While most of the public is trying to comply with the shelter in place orders that’ve now been instituted statewide, of course, with very stern warnings to comply to help curb the spread of this new coronavirus, there have been a number of people who have jobs that are deemed so critical that they actually can’t, or shouldn’t, comply with these shelter in place orders. Many of these mission‑critical jobs, as you can imagine, are low wage. Some won’t pay their employees at all if they stay home. Just like the chaos of this unprecedented pandemic, what constitutes an essential service or not has also been rather chaotic.
There have been, over the last week and a half, several California counties who’ve attempted to specify different industries or professions, while other local jurisdictions didn’t make any listing. Initially, the state of California didn’t specify and left the determination to the local jurisdictions as to what was or was not an essential service. Finally, the state did utilize the federal list that was developed.
After these crazy couple of days, the first weekend under the shelter in place had arrived, and so did a clarification. Basically, the governor’s executive order included reference to a 14‑page listing of what were deemed essential, critical infrastructure workers. This comprehensive list ranges from first responders to restaurant delivery people. Thankfully, this 14‑page document was also accompanied by a list of answers to frequently asked questions. These FAQs, very importantly, also made clear that the state order takes precedence, although cities and counties can in fact impose tighter restrictions, which several of them have.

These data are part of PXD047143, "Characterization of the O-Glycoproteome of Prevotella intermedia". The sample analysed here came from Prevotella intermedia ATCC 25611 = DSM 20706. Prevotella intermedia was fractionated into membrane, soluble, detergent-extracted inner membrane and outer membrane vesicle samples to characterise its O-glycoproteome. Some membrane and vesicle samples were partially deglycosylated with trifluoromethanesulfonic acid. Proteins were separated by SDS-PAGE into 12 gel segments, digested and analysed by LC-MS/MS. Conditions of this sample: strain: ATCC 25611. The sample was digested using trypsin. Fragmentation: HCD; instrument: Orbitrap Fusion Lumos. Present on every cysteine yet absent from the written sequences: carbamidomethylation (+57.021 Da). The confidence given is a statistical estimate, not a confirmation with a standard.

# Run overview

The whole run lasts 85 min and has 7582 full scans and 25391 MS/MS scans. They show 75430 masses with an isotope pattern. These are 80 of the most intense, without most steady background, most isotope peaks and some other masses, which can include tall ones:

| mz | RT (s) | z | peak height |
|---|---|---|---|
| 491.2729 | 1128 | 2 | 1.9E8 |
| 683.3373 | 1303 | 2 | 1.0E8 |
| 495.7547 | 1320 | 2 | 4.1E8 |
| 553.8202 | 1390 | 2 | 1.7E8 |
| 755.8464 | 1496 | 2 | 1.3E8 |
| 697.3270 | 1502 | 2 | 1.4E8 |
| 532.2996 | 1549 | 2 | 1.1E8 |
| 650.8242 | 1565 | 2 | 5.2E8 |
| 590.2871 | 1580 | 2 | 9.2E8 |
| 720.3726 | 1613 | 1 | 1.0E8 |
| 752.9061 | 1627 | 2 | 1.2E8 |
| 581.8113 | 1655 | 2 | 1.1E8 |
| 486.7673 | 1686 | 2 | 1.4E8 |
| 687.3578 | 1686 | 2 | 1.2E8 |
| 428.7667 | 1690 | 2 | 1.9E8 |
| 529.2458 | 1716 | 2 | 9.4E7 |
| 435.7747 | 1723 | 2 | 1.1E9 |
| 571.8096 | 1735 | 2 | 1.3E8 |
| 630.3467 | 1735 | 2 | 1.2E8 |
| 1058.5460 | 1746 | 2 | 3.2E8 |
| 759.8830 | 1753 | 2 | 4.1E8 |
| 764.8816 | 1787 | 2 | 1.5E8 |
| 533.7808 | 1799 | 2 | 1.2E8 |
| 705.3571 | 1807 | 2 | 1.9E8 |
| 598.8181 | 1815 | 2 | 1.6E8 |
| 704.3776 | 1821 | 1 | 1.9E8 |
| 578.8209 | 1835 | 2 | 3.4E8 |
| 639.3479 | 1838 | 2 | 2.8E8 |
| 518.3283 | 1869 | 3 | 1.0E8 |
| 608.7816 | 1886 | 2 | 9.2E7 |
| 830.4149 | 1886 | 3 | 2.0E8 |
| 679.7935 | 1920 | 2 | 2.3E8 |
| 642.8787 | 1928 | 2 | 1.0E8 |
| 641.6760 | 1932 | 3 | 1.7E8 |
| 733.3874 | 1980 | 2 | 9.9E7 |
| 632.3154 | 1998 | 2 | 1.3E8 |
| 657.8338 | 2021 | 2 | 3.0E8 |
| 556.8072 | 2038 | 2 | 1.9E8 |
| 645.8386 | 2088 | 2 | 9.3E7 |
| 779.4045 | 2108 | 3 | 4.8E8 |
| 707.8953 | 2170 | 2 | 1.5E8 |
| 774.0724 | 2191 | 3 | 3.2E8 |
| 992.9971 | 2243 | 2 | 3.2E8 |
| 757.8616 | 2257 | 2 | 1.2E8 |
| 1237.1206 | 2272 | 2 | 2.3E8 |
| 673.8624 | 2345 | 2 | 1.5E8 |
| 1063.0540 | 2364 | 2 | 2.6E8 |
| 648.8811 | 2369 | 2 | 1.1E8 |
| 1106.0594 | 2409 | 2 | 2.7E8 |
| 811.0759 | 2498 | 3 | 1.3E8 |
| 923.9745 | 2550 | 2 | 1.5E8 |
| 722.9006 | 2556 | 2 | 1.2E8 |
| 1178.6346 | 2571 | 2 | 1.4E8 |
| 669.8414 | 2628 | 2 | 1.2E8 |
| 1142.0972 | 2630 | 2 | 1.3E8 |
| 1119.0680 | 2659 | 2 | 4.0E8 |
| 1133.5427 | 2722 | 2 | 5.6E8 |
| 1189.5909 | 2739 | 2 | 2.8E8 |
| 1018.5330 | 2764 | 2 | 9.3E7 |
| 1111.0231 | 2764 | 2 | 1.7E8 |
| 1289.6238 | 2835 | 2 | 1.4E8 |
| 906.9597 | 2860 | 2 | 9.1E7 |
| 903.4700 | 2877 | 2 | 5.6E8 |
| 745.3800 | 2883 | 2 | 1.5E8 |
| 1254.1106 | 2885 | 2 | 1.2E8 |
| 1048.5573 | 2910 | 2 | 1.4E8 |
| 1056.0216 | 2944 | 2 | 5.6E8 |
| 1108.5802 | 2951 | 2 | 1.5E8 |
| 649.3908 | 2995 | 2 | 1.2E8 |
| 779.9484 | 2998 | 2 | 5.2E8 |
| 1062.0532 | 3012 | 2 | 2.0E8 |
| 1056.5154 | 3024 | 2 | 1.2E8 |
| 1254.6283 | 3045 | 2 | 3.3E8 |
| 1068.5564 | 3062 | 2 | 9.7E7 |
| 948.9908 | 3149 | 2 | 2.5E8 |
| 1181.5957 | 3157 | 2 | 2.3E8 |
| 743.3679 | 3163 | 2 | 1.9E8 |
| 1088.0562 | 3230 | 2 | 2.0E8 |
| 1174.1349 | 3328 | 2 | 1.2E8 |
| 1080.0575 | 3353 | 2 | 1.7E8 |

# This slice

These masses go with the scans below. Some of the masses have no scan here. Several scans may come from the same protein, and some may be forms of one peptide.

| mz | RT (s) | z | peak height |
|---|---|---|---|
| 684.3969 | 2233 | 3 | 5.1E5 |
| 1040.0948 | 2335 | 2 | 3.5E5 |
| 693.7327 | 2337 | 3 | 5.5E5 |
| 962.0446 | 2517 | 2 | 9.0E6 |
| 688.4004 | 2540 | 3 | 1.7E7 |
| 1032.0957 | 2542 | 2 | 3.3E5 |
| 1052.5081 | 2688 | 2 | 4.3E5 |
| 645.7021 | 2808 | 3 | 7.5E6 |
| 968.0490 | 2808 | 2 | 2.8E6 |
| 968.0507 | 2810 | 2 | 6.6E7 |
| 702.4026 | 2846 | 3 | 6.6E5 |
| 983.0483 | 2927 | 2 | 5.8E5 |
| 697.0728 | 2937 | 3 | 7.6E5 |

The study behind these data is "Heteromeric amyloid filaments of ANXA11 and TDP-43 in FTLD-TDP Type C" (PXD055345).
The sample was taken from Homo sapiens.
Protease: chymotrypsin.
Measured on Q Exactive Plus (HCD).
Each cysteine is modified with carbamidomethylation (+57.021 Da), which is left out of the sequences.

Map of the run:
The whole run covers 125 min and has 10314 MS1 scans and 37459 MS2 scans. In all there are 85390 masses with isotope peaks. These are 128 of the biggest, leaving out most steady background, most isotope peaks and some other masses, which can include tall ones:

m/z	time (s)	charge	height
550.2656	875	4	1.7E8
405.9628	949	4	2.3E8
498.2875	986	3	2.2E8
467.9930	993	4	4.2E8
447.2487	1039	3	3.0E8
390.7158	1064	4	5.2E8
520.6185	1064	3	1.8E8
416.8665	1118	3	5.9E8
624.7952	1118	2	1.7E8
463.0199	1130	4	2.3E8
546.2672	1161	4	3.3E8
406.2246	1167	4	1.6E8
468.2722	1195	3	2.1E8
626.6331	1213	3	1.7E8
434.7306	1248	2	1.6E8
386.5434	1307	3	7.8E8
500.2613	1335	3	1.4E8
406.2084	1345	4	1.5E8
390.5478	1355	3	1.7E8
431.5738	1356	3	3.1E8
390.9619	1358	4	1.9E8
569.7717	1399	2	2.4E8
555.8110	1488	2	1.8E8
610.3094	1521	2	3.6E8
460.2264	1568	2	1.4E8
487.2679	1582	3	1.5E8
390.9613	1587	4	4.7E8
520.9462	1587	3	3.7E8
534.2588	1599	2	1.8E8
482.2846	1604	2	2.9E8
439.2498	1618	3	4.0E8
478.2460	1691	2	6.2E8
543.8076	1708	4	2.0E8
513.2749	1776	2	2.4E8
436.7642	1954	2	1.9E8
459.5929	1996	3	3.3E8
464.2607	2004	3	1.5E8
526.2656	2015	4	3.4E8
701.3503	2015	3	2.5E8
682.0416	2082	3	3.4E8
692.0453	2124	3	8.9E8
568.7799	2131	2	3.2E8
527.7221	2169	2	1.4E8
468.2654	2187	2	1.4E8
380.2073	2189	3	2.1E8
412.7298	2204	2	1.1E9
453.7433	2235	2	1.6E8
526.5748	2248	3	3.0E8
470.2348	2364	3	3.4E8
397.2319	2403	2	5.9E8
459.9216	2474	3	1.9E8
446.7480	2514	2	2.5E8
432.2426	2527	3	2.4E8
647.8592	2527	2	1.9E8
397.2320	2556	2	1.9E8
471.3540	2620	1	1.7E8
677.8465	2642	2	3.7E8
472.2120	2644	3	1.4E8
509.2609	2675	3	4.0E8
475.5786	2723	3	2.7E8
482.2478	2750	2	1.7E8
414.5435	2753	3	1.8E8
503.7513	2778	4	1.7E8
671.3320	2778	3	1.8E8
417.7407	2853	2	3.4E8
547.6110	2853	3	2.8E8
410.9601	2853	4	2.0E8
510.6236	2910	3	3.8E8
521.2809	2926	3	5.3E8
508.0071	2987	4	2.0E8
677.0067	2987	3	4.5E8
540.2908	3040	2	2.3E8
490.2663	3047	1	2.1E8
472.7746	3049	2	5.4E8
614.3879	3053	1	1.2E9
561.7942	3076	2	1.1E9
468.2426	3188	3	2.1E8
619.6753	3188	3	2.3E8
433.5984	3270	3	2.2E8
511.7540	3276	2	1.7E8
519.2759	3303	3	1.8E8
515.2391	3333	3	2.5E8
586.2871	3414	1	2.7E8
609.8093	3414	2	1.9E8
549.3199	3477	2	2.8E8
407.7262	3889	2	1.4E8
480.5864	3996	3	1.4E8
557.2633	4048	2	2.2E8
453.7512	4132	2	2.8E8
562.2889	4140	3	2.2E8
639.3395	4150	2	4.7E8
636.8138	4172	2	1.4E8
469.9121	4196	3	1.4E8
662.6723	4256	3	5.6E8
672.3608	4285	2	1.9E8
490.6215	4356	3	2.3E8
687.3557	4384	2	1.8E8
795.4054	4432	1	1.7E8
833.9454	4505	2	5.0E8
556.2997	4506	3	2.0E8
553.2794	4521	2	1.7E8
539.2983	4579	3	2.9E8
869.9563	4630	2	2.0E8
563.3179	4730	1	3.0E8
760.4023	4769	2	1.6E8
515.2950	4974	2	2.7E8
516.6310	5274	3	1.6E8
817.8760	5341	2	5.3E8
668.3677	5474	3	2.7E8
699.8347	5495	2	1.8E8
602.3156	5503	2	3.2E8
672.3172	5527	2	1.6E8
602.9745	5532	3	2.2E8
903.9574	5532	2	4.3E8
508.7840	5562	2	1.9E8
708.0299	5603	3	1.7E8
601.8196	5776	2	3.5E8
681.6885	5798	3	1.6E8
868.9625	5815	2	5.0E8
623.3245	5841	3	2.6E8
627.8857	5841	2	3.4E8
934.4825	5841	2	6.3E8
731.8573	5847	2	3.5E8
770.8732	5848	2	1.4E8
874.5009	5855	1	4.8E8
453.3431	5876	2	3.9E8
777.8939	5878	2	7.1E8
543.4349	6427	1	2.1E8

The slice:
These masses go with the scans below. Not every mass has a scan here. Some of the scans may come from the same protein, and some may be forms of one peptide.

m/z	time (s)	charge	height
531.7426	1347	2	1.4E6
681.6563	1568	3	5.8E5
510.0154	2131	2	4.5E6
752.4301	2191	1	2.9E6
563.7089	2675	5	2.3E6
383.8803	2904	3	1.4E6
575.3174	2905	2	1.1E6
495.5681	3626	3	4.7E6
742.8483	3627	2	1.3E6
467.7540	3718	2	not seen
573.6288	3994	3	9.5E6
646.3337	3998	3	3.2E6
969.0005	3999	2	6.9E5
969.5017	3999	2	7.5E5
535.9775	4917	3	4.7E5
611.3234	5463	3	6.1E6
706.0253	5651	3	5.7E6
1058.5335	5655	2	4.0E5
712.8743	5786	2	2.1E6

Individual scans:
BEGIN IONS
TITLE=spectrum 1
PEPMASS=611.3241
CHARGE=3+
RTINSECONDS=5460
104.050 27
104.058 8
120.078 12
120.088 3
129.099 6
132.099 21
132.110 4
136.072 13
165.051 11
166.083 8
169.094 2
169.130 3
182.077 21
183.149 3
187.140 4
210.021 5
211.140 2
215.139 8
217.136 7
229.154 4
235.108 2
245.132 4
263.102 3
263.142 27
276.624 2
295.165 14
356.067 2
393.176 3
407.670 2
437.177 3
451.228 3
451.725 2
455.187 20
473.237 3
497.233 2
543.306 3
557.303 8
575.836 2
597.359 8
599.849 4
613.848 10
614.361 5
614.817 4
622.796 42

How do you determine whether you are or are not an essential service? The first step in this assessment process is for a company to determine whether the business, or some portion of their business, falls within the identified critical sectors. As you can probably imagine, in some cases, a business will not fall neatly within one or more of these critical sectors.
Once a business confirms its inclusion within one of these critical infrastructure sectors, then the business needs to identify which of its functions can remain open and in operation, and which should be shut down. Operations that can be performed remotely should be and your employees should be provided with the equipment that is reasonably necessary to conduct their work remotely.
Employees who are critical to the operation of the portion of the business that is continuing to operate need to be instructed with rules of engagement. In other words, guidance on how to comply with social distancing rules, the use of PPE – the personal protective equipment – and any other applicable health and safety guidance that is appropriate for your workforce.
You can find the full transcript of today’s podcast here.